Relief goods have been flown in advance to the Eastern Visayas localities, where local government units are expected to take care of repacking them. This is supposed to ensure faster distribution.

This was a big problem in the aftermath of Yolanda. Delays in relief distribution resulted in looting in some areas. 

Ang concern ko ‘yung kakayahan ng lokal na pamahalaan na ipamigay ‘yan. Inaasahan ko mag-report ang media kung di makakarating ang tulong na ‘yan,” Soliman said. (My concern is the ability of the LGUs to distribute relief goods. I expect the media to report if assistance does not reach target areas.) 

Military assets, US counterparts

The military has prepositioned troops and assets in Eastern Visayas and placed on standby those in nearby provinces so they could immediately assist Eastern Visayas if necessary.

Troops assigned in the Visayas are under the Central Command (Centcom) based in Cebu, the same province identified as the hub of donations in the aftermath of the typhoon. 

The military said the South Luzon Command based in Bicol and the Western Command based in Palawan are ready to augment Centcom if necessary. Centcom also preloaded two naval sealift vessels with relief items.  

On Saturday, hours before landfall, Pama and Armed Forces Chief General Gregorio Catapang Jr held a teleconference meeting with commanders on the ground to “further finetune” their checklists.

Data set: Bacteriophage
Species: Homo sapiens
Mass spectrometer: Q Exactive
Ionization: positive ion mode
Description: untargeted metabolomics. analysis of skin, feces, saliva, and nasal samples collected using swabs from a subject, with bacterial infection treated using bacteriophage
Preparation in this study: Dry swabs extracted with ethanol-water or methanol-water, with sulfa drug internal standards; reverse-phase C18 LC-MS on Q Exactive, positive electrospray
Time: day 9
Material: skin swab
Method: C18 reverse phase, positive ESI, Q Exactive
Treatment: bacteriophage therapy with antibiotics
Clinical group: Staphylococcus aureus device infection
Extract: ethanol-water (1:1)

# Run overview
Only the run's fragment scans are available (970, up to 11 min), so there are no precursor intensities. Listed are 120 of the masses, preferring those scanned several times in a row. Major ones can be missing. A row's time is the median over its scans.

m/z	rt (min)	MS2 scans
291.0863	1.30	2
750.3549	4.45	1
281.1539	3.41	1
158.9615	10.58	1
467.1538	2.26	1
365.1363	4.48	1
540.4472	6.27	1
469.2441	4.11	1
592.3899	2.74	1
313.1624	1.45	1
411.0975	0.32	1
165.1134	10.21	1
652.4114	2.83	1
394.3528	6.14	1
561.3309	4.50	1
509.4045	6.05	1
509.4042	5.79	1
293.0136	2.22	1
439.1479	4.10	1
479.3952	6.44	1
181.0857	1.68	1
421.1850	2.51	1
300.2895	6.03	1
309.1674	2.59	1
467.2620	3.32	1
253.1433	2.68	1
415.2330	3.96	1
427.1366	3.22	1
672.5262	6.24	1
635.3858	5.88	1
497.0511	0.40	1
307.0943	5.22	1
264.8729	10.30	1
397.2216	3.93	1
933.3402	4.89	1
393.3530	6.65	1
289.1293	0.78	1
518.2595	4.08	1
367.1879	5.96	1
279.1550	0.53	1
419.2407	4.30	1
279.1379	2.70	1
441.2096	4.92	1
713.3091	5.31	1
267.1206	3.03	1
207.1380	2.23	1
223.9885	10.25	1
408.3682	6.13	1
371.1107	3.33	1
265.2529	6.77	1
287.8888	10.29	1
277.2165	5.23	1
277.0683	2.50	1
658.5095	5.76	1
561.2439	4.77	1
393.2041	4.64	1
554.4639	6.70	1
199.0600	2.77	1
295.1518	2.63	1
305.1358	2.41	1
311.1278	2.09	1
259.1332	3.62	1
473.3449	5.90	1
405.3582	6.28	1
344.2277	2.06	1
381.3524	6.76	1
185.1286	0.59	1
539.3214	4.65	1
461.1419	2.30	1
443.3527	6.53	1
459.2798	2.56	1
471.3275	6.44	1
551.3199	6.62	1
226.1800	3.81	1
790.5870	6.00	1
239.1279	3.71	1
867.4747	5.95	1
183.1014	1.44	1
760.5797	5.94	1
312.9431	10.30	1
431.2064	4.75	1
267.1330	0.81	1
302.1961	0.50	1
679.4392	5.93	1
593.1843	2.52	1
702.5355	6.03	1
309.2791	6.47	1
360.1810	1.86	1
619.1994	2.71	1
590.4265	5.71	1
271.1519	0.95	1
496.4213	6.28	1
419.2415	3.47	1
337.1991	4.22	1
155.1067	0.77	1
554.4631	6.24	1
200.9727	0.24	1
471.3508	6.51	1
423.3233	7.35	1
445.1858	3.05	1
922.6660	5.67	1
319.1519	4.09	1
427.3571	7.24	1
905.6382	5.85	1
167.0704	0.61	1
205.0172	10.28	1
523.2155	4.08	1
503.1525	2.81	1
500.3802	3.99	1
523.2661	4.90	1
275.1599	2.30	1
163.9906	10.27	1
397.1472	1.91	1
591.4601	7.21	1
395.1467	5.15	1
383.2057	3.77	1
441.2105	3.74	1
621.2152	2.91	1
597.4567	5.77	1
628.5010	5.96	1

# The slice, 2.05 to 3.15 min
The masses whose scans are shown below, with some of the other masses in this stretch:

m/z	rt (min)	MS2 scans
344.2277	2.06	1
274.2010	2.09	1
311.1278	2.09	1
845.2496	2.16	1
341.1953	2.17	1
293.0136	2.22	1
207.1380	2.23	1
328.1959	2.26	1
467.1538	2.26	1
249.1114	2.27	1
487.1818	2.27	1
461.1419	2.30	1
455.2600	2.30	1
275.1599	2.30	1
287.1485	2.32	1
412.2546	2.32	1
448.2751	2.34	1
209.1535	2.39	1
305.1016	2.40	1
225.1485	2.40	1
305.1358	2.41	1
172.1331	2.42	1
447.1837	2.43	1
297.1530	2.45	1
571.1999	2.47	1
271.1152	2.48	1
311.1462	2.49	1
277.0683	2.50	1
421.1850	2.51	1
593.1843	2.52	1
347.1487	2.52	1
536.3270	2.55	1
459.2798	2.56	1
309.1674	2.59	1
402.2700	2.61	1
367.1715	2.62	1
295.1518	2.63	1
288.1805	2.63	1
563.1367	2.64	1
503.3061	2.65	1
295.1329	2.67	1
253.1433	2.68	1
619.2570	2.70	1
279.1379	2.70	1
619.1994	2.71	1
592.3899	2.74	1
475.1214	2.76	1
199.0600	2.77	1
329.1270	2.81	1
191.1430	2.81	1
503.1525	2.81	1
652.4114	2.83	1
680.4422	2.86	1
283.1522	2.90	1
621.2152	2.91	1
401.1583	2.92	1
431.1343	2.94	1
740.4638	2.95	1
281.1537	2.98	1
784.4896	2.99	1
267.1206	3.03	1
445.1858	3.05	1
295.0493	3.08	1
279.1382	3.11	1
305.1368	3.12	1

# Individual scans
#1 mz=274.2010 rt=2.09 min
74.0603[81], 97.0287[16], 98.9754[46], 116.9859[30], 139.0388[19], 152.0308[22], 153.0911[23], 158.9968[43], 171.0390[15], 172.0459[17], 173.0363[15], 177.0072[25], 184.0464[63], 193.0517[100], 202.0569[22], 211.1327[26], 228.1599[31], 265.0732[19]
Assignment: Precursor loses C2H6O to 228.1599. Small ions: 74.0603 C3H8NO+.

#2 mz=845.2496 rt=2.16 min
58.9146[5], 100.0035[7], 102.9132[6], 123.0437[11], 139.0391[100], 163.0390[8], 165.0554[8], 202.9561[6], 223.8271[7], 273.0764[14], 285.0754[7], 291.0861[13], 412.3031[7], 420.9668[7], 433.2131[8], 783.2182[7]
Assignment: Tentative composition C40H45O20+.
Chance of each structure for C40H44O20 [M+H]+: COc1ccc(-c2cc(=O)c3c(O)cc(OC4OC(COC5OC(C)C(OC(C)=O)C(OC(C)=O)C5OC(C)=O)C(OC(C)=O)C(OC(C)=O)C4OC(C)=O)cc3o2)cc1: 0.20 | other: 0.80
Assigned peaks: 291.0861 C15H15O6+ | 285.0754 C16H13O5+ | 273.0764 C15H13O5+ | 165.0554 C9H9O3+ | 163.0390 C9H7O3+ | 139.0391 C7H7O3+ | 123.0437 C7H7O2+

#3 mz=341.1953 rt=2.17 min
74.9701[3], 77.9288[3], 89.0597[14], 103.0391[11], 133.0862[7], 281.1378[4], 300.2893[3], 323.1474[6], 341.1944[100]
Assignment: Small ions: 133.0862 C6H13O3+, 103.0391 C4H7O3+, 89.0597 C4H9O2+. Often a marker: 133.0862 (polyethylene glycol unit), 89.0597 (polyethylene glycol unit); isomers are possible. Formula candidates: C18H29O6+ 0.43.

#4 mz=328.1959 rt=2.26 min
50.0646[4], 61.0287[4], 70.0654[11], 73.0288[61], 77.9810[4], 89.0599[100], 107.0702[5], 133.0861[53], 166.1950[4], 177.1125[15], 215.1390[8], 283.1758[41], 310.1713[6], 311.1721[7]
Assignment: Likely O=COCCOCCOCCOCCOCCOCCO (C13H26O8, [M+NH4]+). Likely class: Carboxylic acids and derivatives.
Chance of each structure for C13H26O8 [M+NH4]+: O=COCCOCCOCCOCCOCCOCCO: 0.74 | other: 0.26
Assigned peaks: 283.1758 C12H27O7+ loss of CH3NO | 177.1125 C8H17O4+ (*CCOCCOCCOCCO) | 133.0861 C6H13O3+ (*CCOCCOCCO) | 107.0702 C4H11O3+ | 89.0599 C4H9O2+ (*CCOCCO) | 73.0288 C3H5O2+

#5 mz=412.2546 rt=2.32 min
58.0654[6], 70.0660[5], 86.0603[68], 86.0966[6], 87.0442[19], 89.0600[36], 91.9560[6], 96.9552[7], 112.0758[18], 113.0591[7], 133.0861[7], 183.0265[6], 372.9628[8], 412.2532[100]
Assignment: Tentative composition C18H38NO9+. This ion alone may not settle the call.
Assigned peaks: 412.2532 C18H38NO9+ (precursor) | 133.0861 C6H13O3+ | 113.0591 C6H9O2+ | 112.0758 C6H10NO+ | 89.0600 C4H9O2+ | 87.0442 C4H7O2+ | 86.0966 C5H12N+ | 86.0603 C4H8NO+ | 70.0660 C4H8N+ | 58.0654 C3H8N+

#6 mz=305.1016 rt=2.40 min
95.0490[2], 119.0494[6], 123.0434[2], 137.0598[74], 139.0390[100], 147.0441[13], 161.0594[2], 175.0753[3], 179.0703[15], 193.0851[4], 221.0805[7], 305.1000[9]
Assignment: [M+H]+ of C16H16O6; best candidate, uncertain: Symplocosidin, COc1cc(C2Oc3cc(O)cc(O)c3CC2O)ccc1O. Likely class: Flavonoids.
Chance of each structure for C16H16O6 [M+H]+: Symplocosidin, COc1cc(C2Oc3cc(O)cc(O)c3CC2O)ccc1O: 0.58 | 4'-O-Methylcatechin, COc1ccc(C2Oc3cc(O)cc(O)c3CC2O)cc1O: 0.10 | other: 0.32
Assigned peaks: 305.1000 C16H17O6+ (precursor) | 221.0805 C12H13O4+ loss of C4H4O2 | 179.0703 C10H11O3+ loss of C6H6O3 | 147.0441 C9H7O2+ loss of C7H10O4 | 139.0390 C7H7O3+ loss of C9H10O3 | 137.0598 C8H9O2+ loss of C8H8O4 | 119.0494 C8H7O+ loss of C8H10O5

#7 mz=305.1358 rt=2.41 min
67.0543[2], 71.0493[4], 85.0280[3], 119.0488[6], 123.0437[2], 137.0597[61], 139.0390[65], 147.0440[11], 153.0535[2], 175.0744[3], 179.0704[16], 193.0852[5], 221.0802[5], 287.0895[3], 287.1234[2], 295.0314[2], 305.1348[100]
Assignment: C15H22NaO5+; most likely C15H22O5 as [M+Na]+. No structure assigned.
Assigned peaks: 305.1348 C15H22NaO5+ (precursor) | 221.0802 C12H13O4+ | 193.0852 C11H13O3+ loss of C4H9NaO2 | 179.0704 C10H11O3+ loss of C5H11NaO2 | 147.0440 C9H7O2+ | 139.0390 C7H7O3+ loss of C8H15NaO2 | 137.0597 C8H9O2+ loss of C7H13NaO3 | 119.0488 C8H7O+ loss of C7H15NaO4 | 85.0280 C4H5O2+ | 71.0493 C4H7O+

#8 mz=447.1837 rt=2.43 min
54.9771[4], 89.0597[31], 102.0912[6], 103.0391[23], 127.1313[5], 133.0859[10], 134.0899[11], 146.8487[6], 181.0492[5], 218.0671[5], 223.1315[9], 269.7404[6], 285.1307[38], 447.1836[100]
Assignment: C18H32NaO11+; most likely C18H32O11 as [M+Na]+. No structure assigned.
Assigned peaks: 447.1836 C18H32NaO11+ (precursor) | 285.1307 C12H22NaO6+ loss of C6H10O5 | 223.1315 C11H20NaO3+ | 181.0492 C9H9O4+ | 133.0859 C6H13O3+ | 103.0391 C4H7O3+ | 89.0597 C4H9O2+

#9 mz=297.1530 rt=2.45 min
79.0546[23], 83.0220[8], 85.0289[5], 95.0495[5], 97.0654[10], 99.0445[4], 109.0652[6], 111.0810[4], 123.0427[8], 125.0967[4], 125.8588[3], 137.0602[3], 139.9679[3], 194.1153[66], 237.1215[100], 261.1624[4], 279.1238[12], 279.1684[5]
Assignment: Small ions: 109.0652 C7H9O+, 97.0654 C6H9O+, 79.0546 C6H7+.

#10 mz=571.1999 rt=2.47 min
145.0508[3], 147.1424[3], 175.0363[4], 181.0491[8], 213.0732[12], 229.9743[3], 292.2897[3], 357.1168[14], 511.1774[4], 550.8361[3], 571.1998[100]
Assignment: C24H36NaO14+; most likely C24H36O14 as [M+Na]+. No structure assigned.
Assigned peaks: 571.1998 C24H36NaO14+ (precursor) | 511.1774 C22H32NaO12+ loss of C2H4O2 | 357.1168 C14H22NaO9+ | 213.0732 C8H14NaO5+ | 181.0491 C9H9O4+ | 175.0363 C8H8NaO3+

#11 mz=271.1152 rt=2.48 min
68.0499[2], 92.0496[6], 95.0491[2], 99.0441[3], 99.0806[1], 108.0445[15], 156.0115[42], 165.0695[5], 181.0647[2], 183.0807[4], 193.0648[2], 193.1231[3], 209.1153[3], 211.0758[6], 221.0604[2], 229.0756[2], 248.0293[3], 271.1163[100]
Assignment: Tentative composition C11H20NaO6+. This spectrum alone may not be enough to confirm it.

“We provide the muscle. The Office of Civil Defense is the lead agency here. We will support them… They will decide where our resources will be deployed,” said Catapang.

He gave assurances relief will not be delayed. Two C-130 cargo planes are ready to fly into Samar province – where Ruby will make first landfall – to bring in relief goods, troops to conduct assessments, and satellite phones if necessary.

He also assured local businessmen that troops have been prepositioned to make sure looting will not happen. The military’s V-150 tanks are already roaming Tacloban City.




More troops will be deployed in island provinces Masbate, Romblon, Mindoro, and Marinduque, he said.




“We are on red alert. The entire armed forces is being mobilized.”


 Land and sea routes


Philippine Army
Philippine Air Force
Philippine Navy

If in the aftermath of Yolanda the military depended on its C130 cargo planes, it has now learned to use the Matnog port for transport troops and relief goods by land. The 31st Infantry Battalion and the 903rd Brigade have been assigned to activate the “Matnog Plan.”